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Old 06-29-2012, 03:44 PM   #1
JeffStewart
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Default Bottling Brett B. German-styled Stout

This October 3 gallons of my German-styled stout will have been sitting on some Brett. B for a year. When I go to bottle, I'm assuming I should throw some dry yeast in the bottling bucket, along with priming sugar, correct?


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Old 06-29-2012, 04:15 PM   #2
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I'd say that would be a good idea. A little insurance yeast to make sure you get carbonation. What is a German Stout exactly?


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Old 06-29-2012, 04:19 PM   #3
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Thanks for the reassurance. I call it a German stout, it's basically a stout recipe with German malts. German pilsner, malted wheat, chocolate wheat and just a little UK roasted malt. Also, fermented cool with wyeast german ale yeast.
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Old 06-29-2012, 08:00 PM   #4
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Quote:
Originally Posted by JeffStewart View Post
Thanks for the reassurance. I call it a German stout, it's basically a stout recipe with German malts. German pilsner, malted wheat, chocolate wheat and just a little UK roasted malt. Also, fermented cool with wyeast german ale yeast.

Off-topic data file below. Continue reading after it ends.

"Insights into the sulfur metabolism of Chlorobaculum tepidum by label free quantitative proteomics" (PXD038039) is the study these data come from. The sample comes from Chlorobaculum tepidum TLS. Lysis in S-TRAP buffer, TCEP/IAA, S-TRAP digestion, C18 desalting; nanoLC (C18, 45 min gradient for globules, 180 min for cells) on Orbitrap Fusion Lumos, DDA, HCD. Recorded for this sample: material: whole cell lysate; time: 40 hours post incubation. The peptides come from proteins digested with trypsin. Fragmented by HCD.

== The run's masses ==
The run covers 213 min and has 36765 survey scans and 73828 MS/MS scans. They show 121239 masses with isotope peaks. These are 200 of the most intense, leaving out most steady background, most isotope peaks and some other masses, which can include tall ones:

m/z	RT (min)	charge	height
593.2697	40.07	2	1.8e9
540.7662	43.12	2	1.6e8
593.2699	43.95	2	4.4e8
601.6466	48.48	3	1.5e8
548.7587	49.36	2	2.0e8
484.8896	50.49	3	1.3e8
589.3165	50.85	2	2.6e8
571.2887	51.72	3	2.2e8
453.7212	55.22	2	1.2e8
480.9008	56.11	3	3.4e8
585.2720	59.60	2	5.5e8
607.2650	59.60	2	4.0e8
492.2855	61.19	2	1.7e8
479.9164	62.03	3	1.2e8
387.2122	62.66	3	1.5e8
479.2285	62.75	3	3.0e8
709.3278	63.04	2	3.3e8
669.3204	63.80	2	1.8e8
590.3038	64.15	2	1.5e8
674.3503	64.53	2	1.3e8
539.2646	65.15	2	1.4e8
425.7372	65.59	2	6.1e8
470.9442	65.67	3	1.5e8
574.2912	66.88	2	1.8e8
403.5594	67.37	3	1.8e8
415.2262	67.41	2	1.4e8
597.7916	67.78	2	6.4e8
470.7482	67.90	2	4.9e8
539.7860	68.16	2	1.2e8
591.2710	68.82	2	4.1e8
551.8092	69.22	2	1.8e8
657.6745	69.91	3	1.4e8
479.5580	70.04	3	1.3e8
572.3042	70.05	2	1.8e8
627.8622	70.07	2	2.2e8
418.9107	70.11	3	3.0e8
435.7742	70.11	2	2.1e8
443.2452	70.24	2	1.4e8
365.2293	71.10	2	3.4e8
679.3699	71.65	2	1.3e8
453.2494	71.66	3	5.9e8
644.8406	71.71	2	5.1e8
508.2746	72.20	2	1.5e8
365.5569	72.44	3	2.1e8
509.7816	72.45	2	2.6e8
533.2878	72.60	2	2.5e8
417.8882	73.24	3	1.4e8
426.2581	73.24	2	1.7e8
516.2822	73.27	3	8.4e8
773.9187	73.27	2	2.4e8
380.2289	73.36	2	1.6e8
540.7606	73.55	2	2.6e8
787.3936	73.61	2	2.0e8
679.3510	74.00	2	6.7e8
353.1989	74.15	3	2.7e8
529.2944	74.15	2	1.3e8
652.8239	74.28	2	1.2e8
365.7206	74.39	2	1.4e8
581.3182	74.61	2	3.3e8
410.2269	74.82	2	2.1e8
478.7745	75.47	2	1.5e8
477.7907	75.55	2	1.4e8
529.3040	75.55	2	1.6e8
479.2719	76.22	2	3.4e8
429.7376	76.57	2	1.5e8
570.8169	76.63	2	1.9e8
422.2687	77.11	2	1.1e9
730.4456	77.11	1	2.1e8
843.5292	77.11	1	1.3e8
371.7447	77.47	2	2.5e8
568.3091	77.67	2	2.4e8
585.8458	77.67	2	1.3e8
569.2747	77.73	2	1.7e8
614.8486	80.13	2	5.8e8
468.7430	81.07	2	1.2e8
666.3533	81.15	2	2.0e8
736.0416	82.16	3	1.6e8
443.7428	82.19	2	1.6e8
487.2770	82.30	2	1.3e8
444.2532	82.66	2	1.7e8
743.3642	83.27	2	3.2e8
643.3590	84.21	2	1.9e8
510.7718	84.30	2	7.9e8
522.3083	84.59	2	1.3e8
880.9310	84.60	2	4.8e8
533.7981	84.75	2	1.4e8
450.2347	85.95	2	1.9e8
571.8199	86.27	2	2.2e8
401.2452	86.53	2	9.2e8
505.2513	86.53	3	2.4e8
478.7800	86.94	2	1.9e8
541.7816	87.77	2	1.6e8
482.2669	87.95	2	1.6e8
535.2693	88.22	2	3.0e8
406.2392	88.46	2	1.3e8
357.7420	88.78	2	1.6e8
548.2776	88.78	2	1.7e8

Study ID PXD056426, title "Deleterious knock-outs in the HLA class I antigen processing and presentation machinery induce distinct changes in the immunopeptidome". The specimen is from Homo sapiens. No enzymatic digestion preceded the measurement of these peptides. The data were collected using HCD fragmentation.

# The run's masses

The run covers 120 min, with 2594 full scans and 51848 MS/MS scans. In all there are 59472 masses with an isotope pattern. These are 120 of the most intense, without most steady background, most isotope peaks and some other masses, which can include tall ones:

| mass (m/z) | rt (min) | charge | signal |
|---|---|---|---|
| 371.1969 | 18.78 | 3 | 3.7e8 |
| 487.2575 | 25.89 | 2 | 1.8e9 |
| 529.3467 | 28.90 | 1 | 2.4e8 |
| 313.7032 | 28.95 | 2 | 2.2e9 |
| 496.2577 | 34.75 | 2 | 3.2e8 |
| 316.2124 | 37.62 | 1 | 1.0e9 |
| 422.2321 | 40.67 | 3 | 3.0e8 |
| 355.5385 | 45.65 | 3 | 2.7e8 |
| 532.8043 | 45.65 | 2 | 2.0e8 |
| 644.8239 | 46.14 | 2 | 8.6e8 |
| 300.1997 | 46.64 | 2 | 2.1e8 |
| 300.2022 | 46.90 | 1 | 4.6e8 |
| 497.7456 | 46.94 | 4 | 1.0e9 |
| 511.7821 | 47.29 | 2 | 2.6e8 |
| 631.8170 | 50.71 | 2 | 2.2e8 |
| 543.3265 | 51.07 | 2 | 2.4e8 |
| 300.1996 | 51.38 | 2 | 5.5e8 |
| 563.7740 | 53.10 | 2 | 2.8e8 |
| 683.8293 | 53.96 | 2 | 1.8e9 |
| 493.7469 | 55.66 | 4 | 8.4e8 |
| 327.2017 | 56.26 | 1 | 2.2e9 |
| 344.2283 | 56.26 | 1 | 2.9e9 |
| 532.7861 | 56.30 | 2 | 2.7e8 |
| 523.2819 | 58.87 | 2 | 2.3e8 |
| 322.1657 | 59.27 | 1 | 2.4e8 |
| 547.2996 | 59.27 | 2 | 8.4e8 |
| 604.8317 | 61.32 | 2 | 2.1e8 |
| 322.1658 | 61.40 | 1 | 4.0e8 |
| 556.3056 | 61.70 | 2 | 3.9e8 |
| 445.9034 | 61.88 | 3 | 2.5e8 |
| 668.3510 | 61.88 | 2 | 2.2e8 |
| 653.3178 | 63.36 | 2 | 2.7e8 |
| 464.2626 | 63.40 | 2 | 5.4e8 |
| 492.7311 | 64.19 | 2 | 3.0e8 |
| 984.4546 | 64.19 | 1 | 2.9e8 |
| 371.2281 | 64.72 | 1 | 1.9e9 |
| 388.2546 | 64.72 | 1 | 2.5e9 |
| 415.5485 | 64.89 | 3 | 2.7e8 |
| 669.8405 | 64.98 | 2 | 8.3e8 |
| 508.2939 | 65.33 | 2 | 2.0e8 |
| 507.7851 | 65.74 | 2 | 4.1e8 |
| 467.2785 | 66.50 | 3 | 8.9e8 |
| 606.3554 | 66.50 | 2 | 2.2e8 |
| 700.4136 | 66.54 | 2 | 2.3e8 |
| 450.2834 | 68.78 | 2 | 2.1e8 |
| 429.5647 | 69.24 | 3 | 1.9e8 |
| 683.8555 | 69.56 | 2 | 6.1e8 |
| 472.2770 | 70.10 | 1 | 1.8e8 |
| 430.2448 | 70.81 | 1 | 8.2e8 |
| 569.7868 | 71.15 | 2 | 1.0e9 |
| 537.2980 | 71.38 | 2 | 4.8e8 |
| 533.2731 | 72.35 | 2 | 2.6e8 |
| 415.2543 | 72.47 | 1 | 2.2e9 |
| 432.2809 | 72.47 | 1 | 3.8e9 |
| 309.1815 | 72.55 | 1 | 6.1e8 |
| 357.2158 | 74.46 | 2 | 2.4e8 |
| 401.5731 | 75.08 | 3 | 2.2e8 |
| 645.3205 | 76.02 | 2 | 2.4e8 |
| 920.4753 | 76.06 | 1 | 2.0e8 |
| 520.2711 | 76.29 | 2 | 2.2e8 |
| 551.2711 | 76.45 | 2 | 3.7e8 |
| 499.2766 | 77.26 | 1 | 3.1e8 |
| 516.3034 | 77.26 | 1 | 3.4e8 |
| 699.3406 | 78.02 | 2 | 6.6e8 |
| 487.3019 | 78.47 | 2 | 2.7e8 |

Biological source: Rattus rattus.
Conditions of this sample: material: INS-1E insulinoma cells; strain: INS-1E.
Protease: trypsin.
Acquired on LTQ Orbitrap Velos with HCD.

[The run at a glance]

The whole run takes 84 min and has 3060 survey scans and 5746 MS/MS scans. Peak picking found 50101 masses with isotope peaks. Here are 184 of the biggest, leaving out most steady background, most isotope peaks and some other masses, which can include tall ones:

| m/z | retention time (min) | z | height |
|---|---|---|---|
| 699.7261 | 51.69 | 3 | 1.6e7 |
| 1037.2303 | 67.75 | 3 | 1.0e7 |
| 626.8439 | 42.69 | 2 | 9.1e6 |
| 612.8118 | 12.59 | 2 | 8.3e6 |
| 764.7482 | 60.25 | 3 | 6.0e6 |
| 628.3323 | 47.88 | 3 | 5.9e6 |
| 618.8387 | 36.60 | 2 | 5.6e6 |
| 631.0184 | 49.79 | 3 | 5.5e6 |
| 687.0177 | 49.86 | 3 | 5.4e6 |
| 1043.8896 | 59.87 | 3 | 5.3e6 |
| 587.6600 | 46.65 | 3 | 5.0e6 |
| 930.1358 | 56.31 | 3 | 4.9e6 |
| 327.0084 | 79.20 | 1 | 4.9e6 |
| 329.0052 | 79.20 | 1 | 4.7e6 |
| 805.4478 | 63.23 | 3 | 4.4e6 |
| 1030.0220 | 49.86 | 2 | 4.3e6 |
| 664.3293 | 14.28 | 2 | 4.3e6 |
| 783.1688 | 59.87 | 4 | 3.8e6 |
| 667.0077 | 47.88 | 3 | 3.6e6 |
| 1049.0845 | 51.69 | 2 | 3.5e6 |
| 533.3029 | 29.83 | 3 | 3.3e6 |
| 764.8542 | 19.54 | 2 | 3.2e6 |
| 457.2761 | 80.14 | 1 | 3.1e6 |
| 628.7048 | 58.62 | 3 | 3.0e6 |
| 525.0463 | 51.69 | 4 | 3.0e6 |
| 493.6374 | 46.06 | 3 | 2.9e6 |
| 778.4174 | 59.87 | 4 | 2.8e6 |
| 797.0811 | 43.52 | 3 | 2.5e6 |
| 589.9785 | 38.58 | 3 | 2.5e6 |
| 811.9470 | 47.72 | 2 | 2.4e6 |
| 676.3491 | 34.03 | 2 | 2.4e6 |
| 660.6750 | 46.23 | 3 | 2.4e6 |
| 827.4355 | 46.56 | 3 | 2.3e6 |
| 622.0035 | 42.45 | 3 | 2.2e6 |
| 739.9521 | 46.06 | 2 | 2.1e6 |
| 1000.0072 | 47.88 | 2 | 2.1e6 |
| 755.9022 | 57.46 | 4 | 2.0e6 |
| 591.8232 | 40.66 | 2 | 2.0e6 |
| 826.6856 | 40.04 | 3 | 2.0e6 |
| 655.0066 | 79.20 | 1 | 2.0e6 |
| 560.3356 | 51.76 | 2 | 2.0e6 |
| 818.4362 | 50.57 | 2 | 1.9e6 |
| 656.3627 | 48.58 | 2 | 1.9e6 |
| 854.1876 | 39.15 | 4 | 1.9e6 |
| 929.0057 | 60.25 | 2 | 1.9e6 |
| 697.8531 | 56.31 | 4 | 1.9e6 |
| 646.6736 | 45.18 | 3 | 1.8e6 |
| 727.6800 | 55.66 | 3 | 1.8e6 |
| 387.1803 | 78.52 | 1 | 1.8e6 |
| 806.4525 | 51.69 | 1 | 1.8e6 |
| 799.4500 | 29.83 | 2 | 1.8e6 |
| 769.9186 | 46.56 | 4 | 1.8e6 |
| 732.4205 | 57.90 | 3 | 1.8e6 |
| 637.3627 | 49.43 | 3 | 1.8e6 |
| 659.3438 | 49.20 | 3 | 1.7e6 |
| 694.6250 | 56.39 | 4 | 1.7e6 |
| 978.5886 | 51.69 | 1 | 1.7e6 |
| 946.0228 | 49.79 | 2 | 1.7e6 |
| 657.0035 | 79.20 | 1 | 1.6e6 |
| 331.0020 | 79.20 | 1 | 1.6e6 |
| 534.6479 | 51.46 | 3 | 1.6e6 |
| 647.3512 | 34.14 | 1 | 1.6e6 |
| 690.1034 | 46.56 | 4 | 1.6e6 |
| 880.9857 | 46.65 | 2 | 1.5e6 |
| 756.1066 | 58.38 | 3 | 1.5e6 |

Sounds like a roasty dunkelweizen, no? Interested to hear how it turns out with Brett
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Old 06-29-2012, 08:21 PM   #5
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I'll try and remember to post an update. I plan to bottle in October and taste in December.

And yea, it is a roasty dunkleweizen I guess. Didn't even think about it that way. I actually think it was a guiness recipe I rearranged.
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Old 06-29-2012, 09:35 PM   #6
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To your original question:

you can just pitch champagne yeast (cheap, super flocculant, neutral) in a quantity of around 10-20% of what you'd pitch at primary. I'd also recommend blooming that dry yeast in warm water and then giving it and the priming sugar a few minutes to get acquainted in the bottling bucket before racking in your beer.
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Old 06-29-2012, 09:45 PM   #7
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Thanks for the extra info. I was kinda wondering about what ratio of yeast to add. I'll try blooming them a bit too.

I'm excited to try this batch. My first time using brett or any kind of wild yeast. Will probably go for a Flanders red next.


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